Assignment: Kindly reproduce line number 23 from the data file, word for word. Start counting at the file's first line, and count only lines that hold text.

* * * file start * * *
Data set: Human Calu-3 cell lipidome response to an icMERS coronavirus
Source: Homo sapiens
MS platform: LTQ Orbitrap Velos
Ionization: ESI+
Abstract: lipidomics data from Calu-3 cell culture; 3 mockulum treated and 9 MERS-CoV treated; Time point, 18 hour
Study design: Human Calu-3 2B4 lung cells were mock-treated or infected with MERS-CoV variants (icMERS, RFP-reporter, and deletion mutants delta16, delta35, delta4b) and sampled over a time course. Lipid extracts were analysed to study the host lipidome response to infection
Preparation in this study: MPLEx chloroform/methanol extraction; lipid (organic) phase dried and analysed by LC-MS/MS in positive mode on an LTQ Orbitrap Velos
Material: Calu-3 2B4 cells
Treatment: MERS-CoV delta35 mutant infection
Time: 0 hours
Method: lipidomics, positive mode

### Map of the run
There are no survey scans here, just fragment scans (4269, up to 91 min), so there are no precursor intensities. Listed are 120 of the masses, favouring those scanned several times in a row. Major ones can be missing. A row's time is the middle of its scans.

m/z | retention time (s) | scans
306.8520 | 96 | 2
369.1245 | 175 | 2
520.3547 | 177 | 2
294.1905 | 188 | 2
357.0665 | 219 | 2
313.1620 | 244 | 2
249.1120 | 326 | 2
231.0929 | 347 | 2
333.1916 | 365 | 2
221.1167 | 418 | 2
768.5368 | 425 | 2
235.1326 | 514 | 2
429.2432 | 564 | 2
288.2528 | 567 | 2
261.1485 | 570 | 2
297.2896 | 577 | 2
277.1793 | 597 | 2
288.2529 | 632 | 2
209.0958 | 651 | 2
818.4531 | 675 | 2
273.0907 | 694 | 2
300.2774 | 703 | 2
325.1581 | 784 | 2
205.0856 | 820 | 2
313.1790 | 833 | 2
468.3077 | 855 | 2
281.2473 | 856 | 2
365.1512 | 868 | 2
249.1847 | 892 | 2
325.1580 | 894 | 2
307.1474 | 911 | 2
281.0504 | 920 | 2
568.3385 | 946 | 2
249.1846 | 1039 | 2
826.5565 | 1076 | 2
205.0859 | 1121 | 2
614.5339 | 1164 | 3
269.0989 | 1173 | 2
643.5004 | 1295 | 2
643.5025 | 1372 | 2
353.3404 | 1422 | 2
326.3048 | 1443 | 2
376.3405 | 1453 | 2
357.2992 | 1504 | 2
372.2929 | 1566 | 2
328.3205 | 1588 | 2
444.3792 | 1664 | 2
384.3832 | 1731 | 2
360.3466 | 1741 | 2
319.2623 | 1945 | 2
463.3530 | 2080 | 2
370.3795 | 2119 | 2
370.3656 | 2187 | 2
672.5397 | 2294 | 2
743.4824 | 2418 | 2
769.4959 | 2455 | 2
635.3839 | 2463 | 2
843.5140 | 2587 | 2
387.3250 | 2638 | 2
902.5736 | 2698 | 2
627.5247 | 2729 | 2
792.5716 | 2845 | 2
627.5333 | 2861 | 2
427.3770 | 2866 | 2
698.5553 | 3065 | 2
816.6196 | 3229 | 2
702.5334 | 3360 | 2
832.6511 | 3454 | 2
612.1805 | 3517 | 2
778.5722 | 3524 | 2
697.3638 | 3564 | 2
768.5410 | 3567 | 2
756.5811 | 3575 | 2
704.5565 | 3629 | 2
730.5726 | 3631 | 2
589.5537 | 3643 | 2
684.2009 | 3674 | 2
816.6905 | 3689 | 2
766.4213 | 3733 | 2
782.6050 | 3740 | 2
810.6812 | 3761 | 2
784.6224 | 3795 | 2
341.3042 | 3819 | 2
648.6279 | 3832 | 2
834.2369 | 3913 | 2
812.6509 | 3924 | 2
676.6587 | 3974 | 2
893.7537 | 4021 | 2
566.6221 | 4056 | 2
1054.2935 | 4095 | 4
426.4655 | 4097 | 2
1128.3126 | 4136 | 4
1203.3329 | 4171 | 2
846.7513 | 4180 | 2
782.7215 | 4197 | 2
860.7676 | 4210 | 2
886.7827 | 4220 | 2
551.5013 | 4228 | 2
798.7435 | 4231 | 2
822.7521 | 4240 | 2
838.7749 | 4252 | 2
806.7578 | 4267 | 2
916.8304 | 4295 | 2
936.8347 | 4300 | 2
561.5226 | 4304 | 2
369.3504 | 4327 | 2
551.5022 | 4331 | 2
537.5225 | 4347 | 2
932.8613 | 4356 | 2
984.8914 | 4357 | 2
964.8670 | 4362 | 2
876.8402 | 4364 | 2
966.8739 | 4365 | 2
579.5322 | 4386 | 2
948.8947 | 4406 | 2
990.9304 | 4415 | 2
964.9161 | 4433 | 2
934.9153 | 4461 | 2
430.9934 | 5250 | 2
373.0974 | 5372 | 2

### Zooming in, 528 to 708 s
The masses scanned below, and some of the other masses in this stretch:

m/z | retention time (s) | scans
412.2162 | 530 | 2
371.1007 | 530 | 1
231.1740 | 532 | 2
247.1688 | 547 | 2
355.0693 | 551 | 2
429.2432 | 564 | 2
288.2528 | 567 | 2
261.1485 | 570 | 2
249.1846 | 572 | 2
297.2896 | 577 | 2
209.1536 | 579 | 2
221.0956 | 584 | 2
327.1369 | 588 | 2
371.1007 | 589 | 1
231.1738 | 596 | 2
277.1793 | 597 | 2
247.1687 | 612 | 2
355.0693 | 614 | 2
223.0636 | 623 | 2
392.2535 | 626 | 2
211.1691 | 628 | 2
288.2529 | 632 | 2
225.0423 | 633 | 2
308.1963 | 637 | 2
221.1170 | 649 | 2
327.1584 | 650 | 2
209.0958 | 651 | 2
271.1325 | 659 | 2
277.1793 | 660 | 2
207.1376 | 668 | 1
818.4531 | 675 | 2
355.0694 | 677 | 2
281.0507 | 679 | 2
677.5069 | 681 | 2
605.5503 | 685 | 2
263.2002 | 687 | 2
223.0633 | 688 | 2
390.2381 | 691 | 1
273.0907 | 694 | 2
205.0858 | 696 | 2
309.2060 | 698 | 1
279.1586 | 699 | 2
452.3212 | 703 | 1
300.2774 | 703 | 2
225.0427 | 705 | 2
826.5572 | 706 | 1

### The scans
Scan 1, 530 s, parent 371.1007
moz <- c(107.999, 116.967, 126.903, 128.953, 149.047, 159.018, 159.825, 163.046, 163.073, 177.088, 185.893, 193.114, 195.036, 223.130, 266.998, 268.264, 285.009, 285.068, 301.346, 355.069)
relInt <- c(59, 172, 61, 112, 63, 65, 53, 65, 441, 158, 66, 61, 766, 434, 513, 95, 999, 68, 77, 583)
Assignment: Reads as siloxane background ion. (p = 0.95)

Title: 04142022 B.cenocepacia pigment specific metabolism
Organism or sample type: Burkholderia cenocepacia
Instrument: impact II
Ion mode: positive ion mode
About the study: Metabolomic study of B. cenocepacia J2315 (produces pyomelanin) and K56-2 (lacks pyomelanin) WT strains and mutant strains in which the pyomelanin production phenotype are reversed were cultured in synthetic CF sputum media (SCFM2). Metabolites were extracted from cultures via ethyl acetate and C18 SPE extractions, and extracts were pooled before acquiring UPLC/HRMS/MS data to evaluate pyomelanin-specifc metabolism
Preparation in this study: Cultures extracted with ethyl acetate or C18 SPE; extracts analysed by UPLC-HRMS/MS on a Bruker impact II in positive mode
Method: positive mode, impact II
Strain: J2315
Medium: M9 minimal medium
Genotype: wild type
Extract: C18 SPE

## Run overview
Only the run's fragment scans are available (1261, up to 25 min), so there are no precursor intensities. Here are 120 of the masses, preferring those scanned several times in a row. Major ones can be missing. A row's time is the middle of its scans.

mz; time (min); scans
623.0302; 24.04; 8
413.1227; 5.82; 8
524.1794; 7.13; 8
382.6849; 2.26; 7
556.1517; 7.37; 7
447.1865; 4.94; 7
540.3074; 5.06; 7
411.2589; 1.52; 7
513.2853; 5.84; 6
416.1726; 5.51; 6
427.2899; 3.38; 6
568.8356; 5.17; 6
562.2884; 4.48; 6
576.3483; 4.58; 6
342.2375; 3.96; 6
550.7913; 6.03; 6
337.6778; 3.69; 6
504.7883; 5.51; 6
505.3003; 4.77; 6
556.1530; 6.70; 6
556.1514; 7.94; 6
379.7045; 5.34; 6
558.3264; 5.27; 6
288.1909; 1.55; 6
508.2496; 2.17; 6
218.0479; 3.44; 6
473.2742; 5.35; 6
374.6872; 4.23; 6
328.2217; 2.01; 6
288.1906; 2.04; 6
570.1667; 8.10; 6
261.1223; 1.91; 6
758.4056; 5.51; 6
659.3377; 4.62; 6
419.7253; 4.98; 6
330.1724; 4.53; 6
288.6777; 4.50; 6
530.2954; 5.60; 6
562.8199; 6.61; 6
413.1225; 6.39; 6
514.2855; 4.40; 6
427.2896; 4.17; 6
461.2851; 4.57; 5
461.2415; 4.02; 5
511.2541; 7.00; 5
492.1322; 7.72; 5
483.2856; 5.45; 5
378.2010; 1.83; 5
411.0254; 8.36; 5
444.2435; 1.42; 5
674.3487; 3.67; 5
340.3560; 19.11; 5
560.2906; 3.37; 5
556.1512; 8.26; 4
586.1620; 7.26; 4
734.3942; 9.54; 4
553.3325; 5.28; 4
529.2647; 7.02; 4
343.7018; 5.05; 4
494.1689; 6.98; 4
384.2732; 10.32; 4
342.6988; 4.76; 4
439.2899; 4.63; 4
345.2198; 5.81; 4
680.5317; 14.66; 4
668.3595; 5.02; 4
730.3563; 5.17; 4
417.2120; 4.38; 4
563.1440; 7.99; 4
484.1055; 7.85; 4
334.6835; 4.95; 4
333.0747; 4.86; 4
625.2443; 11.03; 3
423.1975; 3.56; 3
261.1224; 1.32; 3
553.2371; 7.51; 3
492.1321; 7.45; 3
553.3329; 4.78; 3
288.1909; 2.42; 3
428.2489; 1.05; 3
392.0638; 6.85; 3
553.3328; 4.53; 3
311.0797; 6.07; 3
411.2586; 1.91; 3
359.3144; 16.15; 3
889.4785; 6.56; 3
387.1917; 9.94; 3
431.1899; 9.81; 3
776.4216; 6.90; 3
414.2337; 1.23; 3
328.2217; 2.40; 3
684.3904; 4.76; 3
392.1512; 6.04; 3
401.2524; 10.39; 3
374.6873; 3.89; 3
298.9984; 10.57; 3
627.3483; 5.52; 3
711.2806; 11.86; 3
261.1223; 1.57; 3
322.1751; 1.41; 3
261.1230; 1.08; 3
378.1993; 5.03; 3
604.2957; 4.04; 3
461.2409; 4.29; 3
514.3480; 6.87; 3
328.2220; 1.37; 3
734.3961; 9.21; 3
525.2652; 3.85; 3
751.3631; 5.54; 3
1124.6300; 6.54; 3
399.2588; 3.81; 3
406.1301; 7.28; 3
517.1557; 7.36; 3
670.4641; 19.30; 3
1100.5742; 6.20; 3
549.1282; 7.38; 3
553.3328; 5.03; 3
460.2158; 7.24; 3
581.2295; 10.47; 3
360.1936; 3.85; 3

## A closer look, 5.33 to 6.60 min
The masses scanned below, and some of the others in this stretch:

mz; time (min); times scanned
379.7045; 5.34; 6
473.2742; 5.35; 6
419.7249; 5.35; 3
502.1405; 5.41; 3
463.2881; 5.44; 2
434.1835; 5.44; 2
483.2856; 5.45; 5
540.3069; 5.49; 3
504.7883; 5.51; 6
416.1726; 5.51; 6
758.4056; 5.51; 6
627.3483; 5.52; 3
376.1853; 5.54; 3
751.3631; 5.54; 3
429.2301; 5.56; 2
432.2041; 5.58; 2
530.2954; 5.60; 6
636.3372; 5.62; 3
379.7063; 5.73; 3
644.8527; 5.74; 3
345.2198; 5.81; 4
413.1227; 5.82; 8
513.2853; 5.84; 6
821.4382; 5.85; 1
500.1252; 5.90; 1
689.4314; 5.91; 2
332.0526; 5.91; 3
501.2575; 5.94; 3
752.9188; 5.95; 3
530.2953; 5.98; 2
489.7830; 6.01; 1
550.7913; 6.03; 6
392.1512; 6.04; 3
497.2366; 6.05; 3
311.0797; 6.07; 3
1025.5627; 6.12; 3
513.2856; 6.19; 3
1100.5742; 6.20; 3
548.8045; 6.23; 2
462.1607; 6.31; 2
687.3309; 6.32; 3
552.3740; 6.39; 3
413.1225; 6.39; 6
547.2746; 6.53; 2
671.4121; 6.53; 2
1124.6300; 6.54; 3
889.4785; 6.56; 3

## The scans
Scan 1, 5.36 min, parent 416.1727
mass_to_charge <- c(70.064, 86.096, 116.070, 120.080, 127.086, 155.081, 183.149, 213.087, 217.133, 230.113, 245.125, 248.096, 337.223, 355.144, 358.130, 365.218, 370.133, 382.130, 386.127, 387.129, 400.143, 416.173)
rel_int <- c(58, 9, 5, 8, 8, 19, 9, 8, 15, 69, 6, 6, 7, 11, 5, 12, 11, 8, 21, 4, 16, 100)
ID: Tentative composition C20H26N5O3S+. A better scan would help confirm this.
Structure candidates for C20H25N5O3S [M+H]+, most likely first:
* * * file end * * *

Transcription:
333.1916 | 365 | 2